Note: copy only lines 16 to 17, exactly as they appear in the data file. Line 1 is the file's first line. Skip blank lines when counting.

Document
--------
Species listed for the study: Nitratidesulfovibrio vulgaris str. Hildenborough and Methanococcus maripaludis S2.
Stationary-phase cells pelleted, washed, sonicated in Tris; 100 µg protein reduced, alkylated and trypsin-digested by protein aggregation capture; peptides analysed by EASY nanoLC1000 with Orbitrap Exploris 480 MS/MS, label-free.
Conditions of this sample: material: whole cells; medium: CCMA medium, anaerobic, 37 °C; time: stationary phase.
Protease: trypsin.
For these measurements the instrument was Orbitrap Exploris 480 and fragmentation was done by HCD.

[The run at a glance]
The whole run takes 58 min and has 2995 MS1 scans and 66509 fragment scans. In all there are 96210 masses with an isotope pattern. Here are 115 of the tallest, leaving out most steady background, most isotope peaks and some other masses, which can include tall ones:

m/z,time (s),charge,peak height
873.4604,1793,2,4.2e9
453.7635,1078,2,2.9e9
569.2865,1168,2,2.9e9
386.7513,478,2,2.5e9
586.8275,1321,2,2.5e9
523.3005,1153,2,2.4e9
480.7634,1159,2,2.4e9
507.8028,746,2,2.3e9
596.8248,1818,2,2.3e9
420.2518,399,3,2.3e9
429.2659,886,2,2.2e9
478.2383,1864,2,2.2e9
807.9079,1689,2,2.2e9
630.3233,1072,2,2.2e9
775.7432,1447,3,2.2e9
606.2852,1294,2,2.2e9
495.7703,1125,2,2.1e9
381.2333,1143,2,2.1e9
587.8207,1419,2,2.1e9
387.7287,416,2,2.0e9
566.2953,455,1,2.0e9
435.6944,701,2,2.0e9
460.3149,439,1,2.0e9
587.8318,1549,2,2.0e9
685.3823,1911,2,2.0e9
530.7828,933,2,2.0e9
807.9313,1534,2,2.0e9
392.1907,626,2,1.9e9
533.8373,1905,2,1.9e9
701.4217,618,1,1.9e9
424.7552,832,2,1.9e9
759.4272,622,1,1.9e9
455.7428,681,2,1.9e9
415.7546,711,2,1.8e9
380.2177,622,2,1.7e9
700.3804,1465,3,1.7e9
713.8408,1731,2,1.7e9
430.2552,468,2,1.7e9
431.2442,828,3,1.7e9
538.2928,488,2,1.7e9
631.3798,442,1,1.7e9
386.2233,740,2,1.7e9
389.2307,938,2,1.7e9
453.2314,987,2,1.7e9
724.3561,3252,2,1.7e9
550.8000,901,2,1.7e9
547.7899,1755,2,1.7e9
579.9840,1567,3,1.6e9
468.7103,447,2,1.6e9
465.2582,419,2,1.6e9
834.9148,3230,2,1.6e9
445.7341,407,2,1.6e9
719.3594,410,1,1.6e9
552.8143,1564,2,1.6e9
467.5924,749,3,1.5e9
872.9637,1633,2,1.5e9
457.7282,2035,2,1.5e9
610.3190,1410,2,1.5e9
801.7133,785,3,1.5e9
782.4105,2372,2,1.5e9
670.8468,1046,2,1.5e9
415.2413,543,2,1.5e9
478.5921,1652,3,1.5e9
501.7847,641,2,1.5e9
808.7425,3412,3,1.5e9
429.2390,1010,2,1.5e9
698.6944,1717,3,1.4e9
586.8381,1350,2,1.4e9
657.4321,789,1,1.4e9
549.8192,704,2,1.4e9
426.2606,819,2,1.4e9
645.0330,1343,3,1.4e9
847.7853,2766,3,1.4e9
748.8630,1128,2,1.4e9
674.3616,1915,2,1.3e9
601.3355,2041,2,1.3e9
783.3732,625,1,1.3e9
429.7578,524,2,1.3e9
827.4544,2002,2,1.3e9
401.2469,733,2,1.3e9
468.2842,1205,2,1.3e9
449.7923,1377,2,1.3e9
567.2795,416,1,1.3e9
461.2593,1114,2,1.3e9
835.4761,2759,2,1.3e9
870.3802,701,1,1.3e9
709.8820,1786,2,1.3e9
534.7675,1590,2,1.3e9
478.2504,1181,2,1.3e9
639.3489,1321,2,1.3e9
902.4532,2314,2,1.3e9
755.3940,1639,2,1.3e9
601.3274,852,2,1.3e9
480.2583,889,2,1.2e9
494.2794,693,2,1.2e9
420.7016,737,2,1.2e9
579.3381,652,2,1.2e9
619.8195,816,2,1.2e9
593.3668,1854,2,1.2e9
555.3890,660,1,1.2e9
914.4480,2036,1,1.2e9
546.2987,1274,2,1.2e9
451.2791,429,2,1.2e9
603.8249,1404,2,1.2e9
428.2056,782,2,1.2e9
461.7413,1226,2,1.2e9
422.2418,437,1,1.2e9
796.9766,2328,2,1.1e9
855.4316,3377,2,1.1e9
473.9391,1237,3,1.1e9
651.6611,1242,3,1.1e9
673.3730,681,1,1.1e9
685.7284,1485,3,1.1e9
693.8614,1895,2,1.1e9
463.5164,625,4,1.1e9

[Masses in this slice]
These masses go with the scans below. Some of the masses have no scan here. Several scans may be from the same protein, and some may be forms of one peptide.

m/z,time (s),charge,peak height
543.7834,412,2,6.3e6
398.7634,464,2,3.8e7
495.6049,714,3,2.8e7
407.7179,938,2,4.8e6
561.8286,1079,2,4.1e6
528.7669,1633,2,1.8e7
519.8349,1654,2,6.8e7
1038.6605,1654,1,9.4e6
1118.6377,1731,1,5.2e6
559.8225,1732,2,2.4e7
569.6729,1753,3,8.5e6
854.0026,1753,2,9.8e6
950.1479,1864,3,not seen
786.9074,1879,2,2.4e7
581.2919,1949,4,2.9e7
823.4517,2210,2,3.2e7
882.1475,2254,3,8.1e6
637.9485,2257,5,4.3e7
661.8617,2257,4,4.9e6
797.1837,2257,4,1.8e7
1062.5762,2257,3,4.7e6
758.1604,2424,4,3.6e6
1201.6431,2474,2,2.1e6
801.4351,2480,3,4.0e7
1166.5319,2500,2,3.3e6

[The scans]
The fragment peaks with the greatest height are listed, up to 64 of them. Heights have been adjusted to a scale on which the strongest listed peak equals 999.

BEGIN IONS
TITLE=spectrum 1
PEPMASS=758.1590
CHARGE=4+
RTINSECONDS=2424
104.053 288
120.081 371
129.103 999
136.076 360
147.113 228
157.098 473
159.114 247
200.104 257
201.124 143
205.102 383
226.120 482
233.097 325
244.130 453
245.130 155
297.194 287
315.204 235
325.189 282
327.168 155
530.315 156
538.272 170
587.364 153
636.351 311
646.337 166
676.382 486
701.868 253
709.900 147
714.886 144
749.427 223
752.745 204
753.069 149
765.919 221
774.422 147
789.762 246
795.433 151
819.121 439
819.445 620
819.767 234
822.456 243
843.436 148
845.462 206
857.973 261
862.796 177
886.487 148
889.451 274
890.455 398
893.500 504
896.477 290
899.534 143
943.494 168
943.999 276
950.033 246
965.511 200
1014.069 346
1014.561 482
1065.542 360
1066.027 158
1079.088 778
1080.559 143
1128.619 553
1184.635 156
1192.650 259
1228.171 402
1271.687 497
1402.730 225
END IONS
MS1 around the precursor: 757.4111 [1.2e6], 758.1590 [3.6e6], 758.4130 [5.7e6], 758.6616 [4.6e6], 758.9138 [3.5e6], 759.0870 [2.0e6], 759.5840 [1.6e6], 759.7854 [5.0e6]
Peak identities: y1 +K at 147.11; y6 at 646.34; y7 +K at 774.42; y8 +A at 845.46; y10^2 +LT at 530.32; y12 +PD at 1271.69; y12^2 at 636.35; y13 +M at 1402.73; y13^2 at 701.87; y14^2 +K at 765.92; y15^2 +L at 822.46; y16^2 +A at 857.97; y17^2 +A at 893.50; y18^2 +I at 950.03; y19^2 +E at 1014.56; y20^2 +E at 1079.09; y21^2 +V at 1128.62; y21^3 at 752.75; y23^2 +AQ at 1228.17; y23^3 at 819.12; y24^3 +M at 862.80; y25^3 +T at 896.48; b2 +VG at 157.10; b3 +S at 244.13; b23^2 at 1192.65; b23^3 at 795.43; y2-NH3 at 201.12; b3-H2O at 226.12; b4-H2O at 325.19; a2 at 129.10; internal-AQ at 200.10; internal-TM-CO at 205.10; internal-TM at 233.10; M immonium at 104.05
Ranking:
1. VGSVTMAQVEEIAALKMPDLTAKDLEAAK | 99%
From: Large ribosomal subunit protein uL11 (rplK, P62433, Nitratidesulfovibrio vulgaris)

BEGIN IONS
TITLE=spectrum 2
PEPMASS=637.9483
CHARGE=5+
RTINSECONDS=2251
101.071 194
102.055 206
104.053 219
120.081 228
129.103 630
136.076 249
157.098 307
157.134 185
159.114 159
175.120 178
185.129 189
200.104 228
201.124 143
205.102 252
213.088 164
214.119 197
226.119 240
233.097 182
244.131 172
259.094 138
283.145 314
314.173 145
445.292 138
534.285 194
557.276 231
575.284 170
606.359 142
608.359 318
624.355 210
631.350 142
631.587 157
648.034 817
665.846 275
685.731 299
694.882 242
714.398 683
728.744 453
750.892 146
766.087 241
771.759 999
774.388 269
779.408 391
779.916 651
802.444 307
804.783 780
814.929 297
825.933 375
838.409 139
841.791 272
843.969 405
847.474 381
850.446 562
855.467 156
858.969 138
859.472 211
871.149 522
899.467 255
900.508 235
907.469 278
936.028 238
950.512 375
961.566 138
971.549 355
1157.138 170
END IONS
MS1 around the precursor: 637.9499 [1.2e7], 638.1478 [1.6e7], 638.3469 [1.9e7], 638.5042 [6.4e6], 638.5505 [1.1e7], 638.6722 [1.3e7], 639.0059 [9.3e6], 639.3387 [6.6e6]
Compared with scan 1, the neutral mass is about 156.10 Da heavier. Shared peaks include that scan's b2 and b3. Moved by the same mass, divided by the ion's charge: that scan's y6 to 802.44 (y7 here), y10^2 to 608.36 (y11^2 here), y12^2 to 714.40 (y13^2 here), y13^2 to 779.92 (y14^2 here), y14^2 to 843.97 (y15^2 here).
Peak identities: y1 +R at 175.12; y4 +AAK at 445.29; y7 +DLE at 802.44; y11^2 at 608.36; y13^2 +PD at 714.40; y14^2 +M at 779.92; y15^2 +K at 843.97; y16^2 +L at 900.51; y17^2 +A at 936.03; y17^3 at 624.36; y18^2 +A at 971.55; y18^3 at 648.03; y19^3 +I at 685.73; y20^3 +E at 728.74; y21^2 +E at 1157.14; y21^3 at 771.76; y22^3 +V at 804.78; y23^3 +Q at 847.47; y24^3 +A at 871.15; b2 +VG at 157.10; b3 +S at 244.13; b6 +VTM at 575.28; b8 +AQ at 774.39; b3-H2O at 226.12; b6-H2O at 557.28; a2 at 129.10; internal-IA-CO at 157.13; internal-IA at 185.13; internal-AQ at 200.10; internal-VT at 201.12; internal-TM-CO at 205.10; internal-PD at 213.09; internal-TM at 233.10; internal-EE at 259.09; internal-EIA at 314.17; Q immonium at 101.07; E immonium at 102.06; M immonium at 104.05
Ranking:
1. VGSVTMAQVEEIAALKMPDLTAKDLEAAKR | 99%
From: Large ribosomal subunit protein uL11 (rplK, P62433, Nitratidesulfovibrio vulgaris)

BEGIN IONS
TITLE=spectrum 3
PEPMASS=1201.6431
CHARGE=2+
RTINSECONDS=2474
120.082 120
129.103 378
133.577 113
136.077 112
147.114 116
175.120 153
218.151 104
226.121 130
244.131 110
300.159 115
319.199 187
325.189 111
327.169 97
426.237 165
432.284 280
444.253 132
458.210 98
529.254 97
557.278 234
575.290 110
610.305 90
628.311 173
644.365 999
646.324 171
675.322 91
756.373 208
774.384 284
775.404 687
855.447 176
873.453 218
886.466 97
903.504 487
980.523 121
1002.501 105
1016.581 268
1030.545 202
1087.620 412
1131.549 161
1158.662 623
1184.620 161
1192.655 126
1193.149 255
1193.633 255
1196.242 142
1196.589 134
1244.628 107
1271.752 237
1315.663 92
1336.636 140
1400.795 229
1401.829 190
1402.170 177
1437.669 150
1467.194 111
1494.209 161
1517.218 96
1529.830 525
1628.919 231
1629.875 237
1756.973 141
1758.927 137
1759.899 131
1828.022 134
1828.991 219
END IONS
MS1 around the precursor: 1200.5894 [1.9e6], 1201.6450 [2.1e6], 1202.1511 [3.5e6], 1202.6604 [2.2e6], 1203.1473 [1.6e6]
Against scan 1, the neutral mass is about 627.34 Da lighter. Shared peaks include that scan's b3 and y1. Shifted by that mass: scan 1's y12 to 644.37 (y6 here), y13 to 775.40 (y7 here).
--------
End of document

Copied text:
507.8028,746,2,2.3e9
596.8248,1818,2,2.3e9